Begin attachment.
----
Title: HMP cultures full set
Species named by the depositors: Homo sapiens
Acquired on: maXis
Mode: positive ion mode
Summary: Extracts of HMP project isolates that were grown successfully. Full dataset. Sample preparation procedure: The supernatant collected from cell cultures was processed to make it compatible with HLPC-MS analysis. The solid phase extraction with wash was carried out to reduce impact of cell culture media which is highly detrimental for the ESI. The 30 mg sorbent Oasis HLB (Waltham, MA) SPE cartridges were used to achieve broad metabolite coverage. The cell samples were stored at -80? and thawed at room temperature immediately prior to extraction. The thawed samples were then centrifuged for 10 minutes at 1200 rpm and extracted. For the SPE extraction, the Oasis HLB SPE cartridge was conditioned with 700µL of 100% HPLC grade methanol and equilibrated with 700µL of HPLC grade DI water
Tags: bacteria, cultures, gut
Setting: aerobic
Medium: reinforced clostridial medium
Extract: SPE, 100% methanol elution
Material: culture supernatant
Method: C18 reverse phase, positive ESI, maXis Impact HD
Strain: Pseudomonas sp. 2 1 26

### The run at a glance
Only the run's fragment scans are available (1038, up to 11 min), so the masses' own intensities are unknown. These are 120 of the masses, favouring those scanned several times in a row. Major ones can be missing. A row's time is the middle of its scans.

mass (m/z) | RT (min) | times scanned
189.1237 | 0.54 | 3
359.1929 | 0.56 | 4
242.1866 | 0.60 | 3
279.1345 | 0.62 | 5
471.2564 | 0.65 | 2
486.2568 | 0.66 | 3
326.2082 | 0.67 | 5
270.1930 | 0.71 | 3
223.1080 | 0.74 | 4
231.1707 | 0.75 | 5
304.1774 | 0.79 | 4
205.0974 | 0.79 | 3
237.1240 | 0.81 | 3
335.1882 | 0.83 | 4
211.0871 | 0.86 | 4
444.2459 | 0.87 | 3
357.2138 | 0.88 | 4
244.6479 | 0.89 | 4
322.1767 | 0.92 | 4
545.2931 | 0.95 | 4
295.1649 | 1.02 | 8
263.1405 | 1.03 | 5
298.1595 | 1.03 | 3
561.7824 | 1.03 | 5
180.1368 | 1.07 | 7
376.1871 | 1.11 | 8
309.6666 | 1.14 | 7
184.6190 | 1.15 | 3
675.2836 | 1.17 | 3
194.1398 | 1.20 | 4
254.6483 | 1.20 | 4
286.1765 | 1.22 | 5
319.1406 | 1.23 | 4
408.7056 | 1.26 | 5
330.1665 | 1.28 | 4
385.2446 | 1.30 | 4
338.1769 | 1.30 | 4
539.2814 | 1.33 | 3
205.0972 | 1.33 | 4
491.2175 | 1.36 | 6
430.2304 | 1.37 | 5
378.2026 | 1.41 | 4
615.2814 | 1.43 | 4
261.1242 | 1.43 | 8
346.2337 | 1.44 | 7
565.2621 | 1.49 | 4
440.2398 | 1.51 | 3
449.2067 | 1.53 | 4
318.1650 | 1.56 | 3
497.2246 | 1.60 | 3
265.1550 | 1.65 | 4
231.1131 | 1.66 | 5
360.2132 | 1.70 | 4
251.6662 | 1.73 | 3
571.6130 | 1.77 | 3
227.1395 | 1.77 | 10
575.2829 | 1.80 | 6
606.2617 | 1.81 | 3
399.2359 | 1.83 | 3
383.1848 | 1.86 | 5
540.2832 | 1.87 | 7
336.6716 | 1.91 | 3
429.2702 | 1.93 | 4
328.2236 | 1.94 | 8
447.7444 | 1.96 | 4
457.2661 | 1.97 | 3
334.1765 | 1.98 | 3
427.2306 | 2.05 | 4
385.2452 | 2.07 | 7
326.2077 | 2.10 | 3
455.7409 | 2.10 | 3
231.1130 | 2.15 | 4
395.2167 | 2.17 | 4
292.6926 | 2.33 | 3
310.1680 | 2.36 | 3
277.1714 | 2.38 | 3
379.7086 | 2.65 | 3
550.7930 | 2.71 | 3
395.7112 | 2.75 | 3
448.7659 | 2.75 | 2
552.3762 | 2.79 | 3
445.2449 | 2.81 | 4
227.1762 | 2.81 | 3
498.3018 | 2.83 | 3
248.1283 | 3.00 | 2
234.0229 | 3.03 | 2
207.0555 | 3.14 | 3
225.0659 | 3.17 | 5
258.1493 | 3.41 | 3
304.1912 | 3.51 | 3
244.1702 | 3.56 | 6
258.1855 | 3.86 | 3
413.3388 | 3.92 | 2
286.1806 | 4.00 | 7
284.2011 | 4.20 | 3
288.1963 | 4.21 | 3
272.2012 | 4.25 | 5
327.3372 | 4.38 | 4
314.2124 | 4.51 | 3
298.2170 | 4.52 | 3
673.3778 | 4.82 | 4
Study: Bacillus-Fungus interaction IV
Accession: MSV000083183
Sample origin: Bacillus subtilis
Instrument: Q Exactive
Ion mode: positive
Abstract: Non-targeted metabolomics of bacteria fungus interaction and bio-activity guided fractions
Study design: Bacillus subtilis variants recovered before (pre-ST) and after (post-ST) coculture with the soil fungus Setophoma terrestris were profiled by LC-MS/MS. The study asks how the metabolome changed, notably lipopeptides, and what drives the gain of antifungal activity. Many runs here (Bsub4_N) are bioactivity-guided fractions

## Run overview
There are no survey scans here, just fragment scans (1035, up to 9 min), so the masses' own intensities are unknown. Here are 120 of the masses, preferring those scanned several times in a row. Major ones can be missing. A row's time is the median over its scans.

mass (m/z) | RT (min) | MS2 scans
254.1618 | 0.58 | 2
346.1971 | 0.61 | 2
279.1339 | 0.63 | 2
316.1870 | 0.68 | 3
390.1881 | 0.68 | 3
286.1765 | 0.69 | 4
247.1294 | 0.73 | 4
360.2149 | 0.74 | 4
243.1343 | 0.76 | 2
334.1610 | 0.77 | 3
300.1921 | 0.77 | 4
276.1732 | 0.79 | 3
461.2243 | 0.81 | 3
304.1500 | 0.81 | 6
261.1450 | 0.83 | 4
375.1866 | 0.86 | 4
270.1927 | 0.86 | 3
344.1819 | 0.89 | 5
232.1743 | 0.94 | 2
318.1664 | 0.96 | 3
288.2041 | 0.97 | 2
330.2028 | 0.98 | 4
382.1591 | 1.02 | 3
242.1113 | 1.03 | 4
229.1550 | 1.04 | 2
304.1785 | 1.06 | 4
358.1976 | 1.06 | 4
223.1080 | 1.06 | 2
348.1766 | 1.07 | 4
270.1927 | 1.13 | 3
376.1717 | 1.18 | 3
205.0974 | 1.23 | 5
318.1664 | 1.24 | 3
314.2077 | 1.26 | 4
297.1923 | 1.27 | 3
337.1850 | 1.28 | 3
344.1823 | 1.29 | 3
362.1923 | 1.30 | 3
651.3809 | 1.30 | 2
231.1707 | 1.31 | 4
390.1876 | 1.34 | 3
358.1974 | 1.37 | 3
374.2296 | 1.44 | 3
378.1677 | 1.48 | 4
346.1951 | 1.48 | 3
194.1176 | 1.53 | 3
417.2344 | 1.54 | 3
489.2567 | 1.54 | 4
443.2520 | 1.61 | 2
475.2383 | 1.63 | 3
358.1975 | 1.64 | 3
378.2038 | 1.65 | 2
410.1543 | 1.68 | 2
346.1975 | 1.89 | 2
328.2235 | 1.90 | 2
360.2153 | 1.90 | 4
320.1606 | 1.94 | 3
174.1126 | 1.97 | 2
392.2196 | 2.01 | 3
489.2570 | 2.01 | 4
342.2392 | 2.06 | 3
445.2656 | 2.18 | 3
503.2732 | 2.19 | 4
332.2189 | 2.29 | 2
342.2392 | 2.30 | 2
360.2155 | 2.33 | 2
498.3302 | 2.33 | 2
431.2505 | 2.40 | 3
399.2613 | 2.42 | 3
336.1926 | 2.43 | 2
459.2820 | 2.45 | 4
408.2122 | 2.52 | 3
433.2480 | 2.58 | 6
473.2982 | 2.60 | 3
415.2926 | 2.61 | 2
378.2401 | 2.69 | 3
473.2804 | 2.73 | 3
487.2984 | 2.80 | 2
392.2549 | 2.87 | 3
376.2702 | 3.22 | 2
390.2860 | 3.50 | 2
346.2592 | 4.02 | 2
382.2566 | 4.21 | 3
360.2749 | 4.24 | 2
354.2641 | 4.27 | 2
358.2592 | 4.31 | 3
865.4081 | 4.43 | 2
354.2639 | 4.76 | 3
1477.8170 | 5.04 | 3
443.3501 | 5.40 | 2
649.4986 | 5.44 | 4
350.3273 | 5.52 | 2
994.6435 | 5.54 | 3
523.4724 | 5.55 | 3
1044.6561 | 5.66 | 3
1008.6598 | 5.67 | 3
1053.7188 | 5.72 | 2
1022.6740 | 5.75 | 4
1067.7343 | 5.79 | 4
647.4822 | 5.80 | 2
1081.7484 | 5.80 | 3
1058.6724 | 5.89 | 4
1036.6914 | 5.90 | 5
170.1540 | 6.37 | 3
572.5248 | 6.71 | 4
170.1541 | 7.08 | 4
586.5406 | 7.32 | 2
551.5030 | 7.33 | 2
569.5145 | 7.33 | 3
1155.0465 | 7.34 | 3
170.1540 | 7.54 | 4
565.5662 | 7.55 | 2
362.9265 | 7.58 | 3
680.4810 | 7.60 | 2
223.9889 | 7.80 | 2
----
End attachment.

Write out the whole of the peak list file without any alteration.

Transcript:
Title: HMP cultures full set
Species named by the depositors: Homo sapiens
Acquired on: maXis
Mode: positive ion mode
Summary: Extracts of HMP project isolates that were grown successfully. Full dataset. Sample preparation procedure: The supernatant collected from cell cultures was processed to make it compatible with HLPC-MS analysis. The solid phase extraction with wash was carried out to reduce impact of cell culture media which is highly detrimental for the ESI. The 30 mg sorbent Oasis HLB (Waltham, MA) SPE cartridges were used to achieve broad metabolite coverage. The cell samples were stored at -80? and thawed at room temperature immediately prior to extraction. The thawed samples were then centrifuged for 10 minutes at 1200 rpm and extracted. For the SPE extraction, the Oasis HLB SPE cartridge was conditioned with 700µL of 100% HPLC grade methanol and equilibrated with 700µL of HPLC grade DI water
Tags: bacteria, cultures, gut
Setting: aerobic
Medium: reinforced clostridial medium
Extract: SPE, 100% methanol elution
Material: culture supernatant
Method: C18 reverse phase, positive ESI, maXis Impact HD
Strain: Pseudomonas sp. 2 1 26

### The run at a glance
Only the run's fragment scans are available (1038, up to 11 min), so the masses' own intensities are unknown. These are 120 of the masses, favouring those scanned several times in a row. Major ones can be missing. A row's time is the middle of its scans.

mass (m/z) | RT (min) | times scanned
189.1237 | 0.54 | 3
359.1929 | 0.56 | 4
242.1866 | 0.60 | 3
279.1345 | 0.62 | 5
471.2564 | 0.65 | 2
486.2568 | 0.66 | 3
326.2082 | 0.67 | 5
270.1930 | 0.71 | 3
223.1080 | 0.74 | 4
231.1707 | 0.75 | 5
304.1774 | 0.79 | 4
205.0974 | 0.79 | 3
237.1240 | 0.81 | 3
335.1882 | 0.83 | 4
211.0871 | 0.86 | 4
444.2459 | 0.87 | 3
357.2138 | 0.88 | 4
244.6479 | 0.89 | 4
322.1767 | 0.92 | 4
545.2931 | 0.95 | 4
295.1649 | 1.02 | 8
263.1405 | 1.03 | 5
298.1595 | 1.03 | 3
561.7824 | 1.03 | 5
180.1368 | 1.07 | 7
376.1871 | 1.11 | 8
309.6666 | 1.14 | 7
184.6190 | 1.15 | 3
675.2836 | 1.17 | 3
194.1398 | 1.20 | 4
254.6483 | 1.20 | 4
286.1765 | 1.22 | 5
319.1406 | 1.23 | 4
408.7056 | 1.26 | 5
330.1665 | 1.28 | 4
385.2446 | 1.30 | 4
338.1769 | 1.30 | 4
539.2814 | 1.33 | 3
205.0972 | 1.33 | 4
491.2175 | 1.36 | 6
430.2304 | 1.37 | 5
378.2026 | 1.41 | 4
615.2814 | 1.43 | 4
261.1242 | 1.43 | 8
346.2337 | 1.44 | 7
565.2621 | 1.49 | 4
440.2398 | 1.51 | 3
449.2067 | 1.53 | 4
318.1650 | 1.56 | 3
497.2246 | 1.60 | 3
265.1550 | 1.65 | 4
231.1131 | 1.66 | 5
360.2132 | 1.70 | 4
251.6662 | 1.73 | 3
571.6130 | 1.77 | 3
227.1395 | 1.77 | 10
575.2829 | 1.80 | 6
606.2617 | 1.81 | 3
399.2359 | 1.83 | 3
383.1848 | 1.86 | 5
540.2832 | 1.87 | 7
336.6716 | 1.91 | 3
429.2702 | 1.93 | 4
328.2236 | 1.94 | 8
447.7444 | 1.96 | 4
457.2661 | 1.97 | 3
334.1765 | 1.98 | 3
427.2306 | 2.05 | 4
385.2452 | 2.07 | 7
326.2077 | 2.10 | 3
455.7409 | 2.10 | 3
231.1130 | 2.15 | 4
395.2167 | 2.17 | 4
292.6926 | 2.33 | 3
310.1680 | 2.36 | 3
277.1714 | 2.38 | 3
379.7086 | 2.65 | 3
550.7930 | 2.71 | 3
395.7112 | 2.75 | 3
448.7659 | 2.75 | 2
552.3762 | 2.79 | 3
445.2449 | 2.81 | 4
227.1762 | 2.81 | 3
498.3018 | 2.83 | 3
248.1283 | 3.00 | 2
234.0229 | 3.03 | 2
207.0555 | 3.14 | 3
225.0659 | 3.17 | 5
258.1493 | 3.41 | 3
304.1912 | 3.51 | 3
244.1702 | 3.56 | 6
258.1855 | 3.86 | 3
413.3388 | 3.92 | 2
286.1806 | 4.00 | 7
284.2011 | 4.20 | 3
288.1963 | 4.21 | 3
272.2012 | 4.25 | 5
327.3372 | 4.38 | 4
314.2124 | 4.51 | 3
298.2170 | 4.52 | 3
673.3778 | 4.82 | 4
Study: Bacillus-Fungus interaction IV
Accession: MSV000083183
Sample origin: Bacillus subtilis
Instrument: Q Exactive
Ion mode: positive
Abstract: Non-targeted metabolomics of bacteria fungus interaction and bio-activity guided fractions
Study design: Bacillus subtilis variants recovered before (pre-ST) and after (post-ST) coculture with the soil fungus Setophoma terrestris were profiled by LC-MS/MS. The study asks how the metabolome changed, notably lipopeptides, and what drives the gain of antifungal activity. Many runs here (Bsub4_N) are bioactivity-guided fractions

## Run overview
There are no survey scans here, just fragment scans (1035, up to 9 min), so the masses' own intensities are unknown. Here are 120 of the masses, preferring those scanned several times in a row. Major ones can be missing. A row's time is the median over its scans.

mass (m/z) | RT (min) | MS2 scans
254.1618 | 0.58 | 2
346.1971 | 0.61 | 2
279.1339 | 0.63 | 2
316.1870 | 0.68 | 3
390.1881 | 0.68 | 3
286.1765 | 0.69 | 4
247.1294 | 0.73 | 4
360.2149 | 0.74 | 4
243.1343 | 0.76 | 2
334.1610 | 0.77 | 3
300.1921 | 0.77 | 4
276.1732 | 0.79 | 3
461.2243 | 0.81 | 3
304.1500 | 0.81 | 6
261.1450 | 0.83 | 4
375.1866 | 0.86 | 4
270.1927 | 0.86 | 3
344.1819 | 0.89 | 5
232.1743 | 0.94 | 2
318.1664 | 0.96 | 3
288.2041 | 0.97 | 2
330.2028 | 0.98 | 4
382.1591 | 1.02 | 3
242.1113 | 1.03 | 4
229.1550 | 1.04 | 2
304.1785 | 1.06 | 4
358.1976 | 1.06 | 4
223.1080 | 1.06 | 2
348.1766 | 1.07 | 4
270.1927 | 1.13 | 3
376.1717 | 1.18 | 3
205.0974 | 1.23 | 5
318.1664 | 1.24 | 3
314.2077 | 1.26 | 4
297.1923 | 1.27 | 3
337.1850 | 1.28 | 3
344.1823 | 1.29 | 3
362.1923 | 1.30 | 3
651.3809 | 1.30 | 2
231.1707 | 1.31 | 4
390.1876 | 1.34 | 3
358.1974 | 1.37 | 3
374.2296 | 1.44 | 3
378.1677 | 1.48 | 4
346.1951 | 1.48 | 3
194.1176 | 1.53 | 3
417.2344 | 1.54 | 3
489.2567 | 1.54 | 4
443.2520 | 1.61 | 2
475.2383 | 1.63 | 3
358.1975 | 1.64 | 3
378.2038 | 1.65 | 2
410.1543 | 1.68 | 2
346.1975 | 1.89 | 2
328.2235 | 1.90 | 2
360.2153 | 1.90 | 4
320.1606 | 1.94 | 3
174.1126 | 1.97 | 2
392.2196 | 2.01 | 3
489.2570 | 2.01 | 4
342.2392 | 2.06 | 3
445.2656 | 2.18 | 3
503.2732 | 2.19 | 4
332.2189 | 2.29 | 2
342.2392 | 2.30 | 2
360.2155 | 2.33 | 2
498.3302 | 2.33 | 2
431.2505 | 2.40 | 3
399.2613 | 2.42 | 3
336.1926 | 2.43 | 2
459.2820 | 2.45 | 4
408.2122 | 2.52 | 3
433.2480 | 2.58 | 6
473.2982 | 2.60 | 3
415.2926 | 2.61 | 2
378.2401 | 2.69 | 3
473.2804 | 2.73 | 3
487.2984 | 2.80 | 2
392.2549 | 2.87 | 3
376.2702 | 3.22 | 2
390.2860 | 3.50 | 2
346.2592 | 4.02 | 2
382.2566 | 4.21 | 3
360.2749 | 4.24 | 2
354.2641 | 4.27 | 2
358.2592 | 4.31 | 3
865.4081 | 4.43 | 2
354.2639 | 4.76 | 3
1477.8170 | 5.04 | 3
443.3501 | 5.40 | 2
649.4986 | 5.44 | 4
350.3273 | 5.52 | 2
994.6435 | 5.54 | 3
523.4724 | 5.55 | 3
1044.6561 | 5.66 | 3
1008.6598 | 5.67 | 3
1053.7188 | 5.72 | 2
1022.6740 | 5.75 | 4
1067.7343 | 5.79 | 4
647.4822 | 5.80 | 2
1081.7484 | 5.80 | 3
1058.6724 | 5.89 | 4
1036.6914 | 5.90 | 5
170.1540 | 6.37 | 3
572.5248 | 6.71 | 4
170.1541 | 7.08 | 4
586.5406 | 7.32 | 2
551.5030 | 7.33 | 2
569.5145 | 7.33 | 3
1155.0465 | 7.34 | 3
170.1540 | 7.54 | 4
565.5662 | 7.55 | 2
362.9265 | 7.58 | 3
680.4810 | 7.60 | 2
223.9889 | 7.80 | 2